Molecular mapping of QTLs for Fusarium head blight resistance in spring wheat. II. Resistance to fungal penetration and spread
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- Buerstmayr, H., Steiner, B., Hartl, L. et al. Theor Appl Genet (2003) 107: 503. doi:10.1007/s00122-003-1272-6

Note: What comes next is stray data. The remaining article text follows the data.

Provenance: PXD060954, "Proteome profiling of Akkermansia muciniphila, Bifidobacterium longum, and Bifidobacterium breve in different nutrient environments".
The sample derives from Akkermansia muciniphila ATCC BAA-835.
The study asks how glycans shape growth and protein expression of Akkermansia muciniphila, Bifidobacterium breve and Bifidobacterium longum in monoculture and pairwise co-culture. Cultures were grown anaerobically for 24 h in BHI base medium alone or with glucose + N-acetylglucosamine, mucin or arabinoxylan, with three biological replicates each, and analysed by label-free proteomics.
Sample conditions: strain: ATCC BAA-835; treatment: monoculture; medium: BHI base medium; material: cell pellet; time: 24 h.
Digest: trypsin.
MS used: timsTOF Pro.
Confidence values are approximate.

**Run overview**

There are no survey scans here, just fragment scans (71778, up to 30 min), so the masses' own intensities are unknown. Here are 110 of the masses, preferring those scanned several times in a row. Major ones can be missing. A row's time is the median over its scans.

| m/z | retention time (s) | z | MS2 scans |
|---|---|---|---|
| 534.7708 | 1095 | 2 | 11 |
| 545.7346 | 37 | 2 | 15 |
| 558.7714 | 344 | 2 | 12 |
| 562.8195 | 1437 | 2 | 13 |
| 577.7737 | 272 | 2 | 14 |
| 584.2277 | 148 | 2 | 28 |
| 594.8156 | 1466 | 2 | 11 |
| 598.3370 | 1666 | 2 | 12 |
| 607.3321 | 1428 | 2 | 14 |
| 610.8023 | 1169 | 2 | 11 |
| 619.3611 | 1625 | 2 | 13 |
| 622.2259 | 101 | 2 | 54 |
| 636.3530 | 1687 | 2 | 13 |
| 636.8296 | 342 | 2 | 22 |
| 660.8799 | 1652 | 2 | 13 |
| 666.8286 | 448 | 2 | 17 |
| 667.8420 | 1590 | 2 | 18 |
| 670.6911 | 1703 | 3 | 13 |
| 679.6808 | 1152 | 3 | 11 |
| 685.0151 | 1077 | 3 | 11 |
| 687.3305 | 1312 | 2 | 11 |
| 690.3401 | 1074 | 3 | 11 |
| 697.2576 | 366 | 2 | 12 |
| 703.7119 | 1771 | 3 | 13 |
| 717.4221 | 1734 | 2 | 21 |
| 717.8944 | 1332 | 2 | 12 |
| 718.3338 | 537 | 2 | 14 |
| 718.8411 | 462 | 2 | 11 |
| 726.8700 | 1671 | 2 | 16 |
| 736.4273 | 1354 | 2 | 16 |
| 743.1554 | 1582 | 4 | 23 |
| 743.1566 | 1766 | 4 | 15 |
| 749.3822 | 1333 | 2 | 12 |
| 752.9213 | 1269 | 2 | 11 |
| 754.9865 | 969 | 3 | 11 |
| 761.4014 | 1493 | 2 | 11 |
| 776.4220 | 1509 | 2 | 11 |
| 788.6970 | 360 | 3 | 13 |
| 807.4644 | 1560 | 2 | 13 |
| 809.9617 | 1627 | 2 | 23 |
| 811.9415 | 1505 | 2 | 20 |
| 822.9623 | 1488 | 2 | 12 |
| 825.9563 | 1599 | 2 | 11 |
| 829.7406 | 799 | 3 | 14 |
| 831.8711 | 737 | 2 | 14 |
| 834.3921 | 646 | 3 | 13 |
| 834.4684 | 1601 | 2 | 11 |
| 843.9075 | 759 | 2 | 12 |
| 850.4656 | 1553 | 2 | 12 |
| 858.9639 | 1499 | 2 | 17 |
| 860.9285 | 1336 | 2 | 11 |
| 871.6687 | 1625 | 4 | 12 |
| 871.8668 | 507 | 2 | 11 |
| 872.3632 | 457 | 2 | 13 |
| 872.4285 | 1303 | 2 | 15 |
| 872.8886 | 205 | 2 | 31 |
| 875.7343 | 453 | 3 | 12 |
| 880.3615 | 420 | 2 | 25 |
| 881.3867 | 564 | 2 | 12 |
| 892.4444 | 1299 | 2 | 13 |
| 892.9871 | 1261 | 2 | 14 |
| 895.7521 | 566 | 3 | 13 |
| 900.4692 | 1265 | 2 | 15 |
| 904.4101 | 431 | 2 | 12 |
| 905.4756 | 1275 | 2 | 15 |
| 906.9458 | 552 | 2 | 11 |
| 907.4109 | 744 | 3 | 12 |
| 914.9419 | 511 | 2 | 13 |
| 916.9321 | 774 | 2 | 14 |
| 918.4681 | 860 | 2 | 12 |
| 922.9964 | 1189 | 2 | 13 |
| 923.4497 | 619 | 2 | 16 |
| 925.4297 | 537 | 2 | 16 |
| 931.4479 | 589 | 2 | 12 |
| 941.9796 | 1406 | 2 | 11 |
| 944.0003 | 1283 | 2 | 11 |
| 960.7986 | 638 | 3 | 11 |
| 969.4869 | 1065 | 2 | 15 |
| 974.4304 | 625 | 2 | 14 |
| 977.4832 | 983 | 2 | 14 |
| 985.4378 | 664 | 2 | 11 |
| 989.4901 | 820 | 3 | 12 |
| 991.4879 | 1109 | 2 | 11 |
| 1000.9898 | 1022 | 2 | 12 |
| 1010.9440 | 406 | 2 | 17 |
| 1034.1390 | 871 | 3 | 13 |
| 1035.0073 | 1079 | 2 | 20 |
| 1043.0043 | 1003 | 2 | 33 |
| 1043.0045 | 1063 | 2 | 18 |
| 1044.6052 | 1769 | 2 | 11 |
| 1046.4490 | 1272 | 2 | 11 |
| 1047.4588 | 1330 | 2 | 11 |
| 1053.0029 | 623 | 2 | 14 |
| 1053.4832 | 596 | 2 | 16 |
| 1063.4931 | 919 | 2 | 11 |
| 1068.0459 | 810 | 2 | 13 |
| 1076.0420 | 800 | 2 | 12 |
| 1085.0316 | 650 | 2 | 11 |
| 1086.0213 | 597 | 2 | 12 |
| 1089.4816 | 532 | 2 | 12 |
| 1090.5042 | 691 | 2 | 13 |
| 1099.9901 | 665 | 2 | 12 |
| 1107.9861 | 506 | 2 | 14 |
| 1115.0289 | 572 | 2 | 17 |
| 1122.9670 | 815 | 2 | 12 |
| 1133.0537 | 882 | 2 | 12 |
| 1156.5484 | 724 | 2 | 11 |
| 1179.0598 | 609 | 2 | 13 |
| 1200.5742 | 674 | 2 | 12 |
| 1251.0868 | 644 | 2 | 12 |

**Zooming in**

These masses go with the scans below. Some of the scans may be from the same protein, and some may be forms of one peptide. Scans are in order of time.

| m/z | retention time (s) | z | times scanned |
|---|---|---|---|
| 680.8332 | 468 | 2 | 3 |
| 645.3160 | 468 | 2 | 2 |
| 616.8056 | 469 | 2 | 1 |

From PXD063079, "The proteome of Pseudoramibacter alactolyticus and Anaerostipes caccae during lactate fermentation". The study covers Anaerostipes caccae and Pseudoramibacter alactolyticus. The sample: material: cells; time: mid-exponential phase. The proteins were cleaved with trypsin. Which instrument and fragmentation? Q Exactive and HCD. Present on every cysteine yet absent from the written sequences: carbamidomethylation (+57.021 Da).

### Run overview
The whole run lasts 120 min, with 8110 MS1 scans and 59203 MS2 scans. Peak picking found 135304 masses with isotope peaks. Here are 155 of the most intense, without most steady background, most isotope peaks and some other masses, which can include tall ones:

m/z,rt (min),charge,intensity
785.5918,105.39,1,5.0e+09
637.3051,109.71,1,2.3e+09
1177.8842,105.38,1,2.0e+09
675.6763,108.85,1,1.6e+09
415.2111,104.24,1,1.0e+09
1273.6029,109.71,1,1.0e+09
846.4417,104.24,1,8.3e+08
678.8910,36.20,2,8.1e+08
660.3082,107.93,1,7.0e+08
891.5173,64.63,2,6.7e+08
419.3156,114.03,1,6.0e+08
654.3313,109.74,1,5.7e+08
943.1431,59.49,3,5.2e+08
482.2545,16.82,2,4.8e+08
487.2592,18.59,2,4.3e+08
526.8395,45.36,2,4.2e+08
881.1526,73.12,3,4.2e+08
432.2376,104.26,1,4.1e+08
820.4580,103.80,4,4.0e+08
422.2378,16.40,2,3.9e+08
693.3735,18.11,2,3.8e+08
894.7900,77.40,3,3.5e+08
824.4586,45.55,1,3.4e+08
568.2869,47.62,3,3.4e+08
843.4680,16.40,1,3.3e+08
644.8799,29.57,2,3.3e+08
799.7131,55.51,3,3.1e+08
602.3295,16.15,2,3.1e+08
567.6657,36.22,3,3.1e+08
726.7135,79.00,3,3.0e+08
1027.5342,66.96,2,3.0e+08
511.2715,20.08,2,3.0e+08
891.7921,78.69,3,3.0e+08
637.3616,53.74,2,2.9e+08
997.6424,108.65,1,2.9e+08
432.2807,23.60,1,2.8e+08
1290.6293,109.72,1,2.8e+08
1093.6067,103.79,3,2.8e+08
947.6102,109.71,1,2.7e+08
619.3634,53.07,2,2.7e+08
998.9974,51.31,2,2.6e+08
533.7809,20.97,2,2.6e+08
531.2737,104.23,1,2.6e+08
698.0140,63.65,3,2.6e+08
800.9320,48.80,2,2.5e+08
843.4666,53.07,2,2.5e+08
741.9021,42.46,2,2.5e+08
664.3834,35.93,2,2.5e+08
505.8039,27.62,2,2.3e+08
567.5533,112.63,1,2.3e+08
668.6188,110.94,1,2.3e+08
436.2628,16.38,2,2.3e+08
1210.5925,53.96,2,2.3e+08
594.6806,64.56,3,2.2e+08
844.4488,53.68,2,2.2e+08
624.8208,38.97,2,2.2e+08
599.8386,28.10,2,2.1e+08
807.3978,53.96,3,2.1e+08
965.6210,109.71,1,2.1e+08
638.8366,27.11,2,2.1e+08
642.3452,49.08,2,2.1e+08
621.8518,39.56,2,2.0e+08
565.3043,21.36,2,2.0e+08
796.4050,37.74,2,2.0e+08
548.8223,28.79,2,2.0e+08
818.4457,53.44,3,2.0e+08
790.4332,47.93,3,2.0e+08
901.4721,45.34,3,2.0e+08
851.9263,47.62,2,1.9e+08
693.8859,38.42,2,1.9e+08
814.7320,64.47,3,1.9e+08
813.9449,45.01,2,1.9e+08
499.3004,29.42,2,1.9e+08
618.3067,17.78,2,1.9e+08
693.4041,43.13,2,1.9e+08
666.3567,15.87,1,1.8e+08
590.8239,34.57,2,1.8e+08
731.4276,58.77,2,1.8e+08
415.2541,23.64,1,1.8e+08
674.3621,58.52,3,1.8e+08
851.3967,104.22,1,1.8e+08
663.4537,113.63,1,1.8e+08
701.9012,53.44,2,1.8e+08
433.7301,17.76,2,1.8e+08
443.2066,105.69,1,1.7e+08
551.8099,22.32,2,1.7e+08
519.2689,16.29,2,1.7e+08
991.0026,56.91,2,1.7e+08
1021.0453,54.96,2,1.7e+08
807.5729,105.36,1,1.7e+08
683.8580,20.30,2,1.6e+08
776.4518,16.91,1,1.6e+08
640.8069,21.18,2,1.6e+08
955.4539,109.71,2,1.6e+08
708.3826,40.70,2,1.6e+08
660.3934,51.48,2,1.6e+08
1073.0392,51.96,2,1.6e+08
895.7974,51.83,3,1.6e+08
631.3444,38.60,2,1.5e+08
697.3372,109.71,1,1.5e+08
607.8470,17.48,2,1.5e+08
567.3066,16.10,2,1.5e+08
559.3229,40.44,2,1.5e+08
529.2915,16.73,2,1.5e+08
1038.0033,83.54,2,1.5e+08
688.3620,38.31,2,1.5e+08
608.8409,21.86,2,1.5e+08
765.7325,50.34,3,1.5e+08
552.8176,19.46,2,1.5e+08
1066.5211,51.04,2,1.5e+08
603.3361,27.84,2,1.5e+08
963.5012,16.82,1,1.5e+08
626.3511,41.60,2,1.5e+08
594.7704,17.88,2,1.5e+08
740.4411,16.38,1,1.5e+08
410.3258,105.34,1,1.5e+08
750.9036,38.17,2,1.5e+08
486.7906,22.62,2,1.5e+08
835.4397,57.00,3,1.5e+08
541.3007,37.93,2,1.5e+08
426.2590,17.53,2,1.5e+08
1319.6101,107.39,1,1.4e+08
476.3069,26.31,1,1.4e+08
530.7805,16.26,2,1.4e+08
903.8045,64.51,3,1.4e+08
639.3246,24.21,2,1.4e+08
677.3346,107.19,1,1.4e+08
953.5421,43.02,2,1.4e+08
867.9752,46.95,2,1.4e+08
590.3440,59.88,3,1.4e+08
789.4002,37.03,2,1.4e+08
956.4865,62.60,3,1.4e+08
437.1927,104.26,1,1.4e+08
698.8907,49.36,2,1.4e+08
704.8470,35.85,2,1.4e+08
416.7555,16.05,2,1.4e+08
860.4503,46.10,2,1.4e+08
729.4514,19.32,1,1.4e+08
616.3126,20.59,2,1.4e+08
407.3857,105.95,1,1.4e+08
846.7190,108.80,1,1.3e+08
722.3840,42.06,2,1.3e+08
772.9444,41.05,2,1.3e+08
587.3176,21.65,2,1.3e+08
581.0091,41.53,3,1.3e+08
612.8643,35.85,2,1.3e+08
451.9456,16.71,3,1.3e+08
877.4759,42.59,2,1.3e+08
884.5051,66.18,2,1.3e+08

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Fusarium head blight (FHB, scab) causes severe yield and quality losses, but the most serious concern is the mycotoxin contamination of cereal food and feed. The cultivation of resistant varieties may contribute to integrated control of this fungal disease. Breeding for FHB resistance by conventional selection is feasible, but tedious and expensive. The aim of this work was to detect QTLs for combined type I and type II resistance against FHB and estimate their effects in comparison to the QTLs identified previously for type II resistance. A population of 364, F1 derived doubled-haploid (DH) lines from the cross 'CM-82036' (resistant)/'Remus' (susceptible) was evaluated for components of FHB resistance during 2 years under field conditions. Plants were inoculated at anthesis with a conidial suspension of Fusarium graminearum or Fusarium culmorum. The crop was kept wet for 20 h after inoculation by mist-irrigation. Disease severity was assessed by visual scoring. Initial QTL analysis was performed on 239 randomly chosen DH lines and extended to 361 lines for putative QTL regions. Different marker types were applied, with an emphasis on PCR markers. Analysis of variance, as well as simple and composite interval mapping, revealed that two genomic regions were significantly associated with FHB resistance. The two QTLs on chromosomes 3B (Qfhs.ndsu-3BS) and 5A (Qfhs.ifa-5A) explained 29 and 20% of the phenotypic variance, respectively, for visual FHB severity. Qfhs.ndsu-3BS appeared to be associated mainly with resistance to fungal spread, and Qfhs.ifa-5A primarily with resistance to fungal penetration. Both QTL regions were tagged with flanking SSR markers. These results indicate that FHB resistance was under the control of two major QTLs operating together with unknown numbers of minor genes. Marker-assisted selection for these two major QTLs appears feasible and should accelerate the development of resistant and locally adapted wheat cultivars.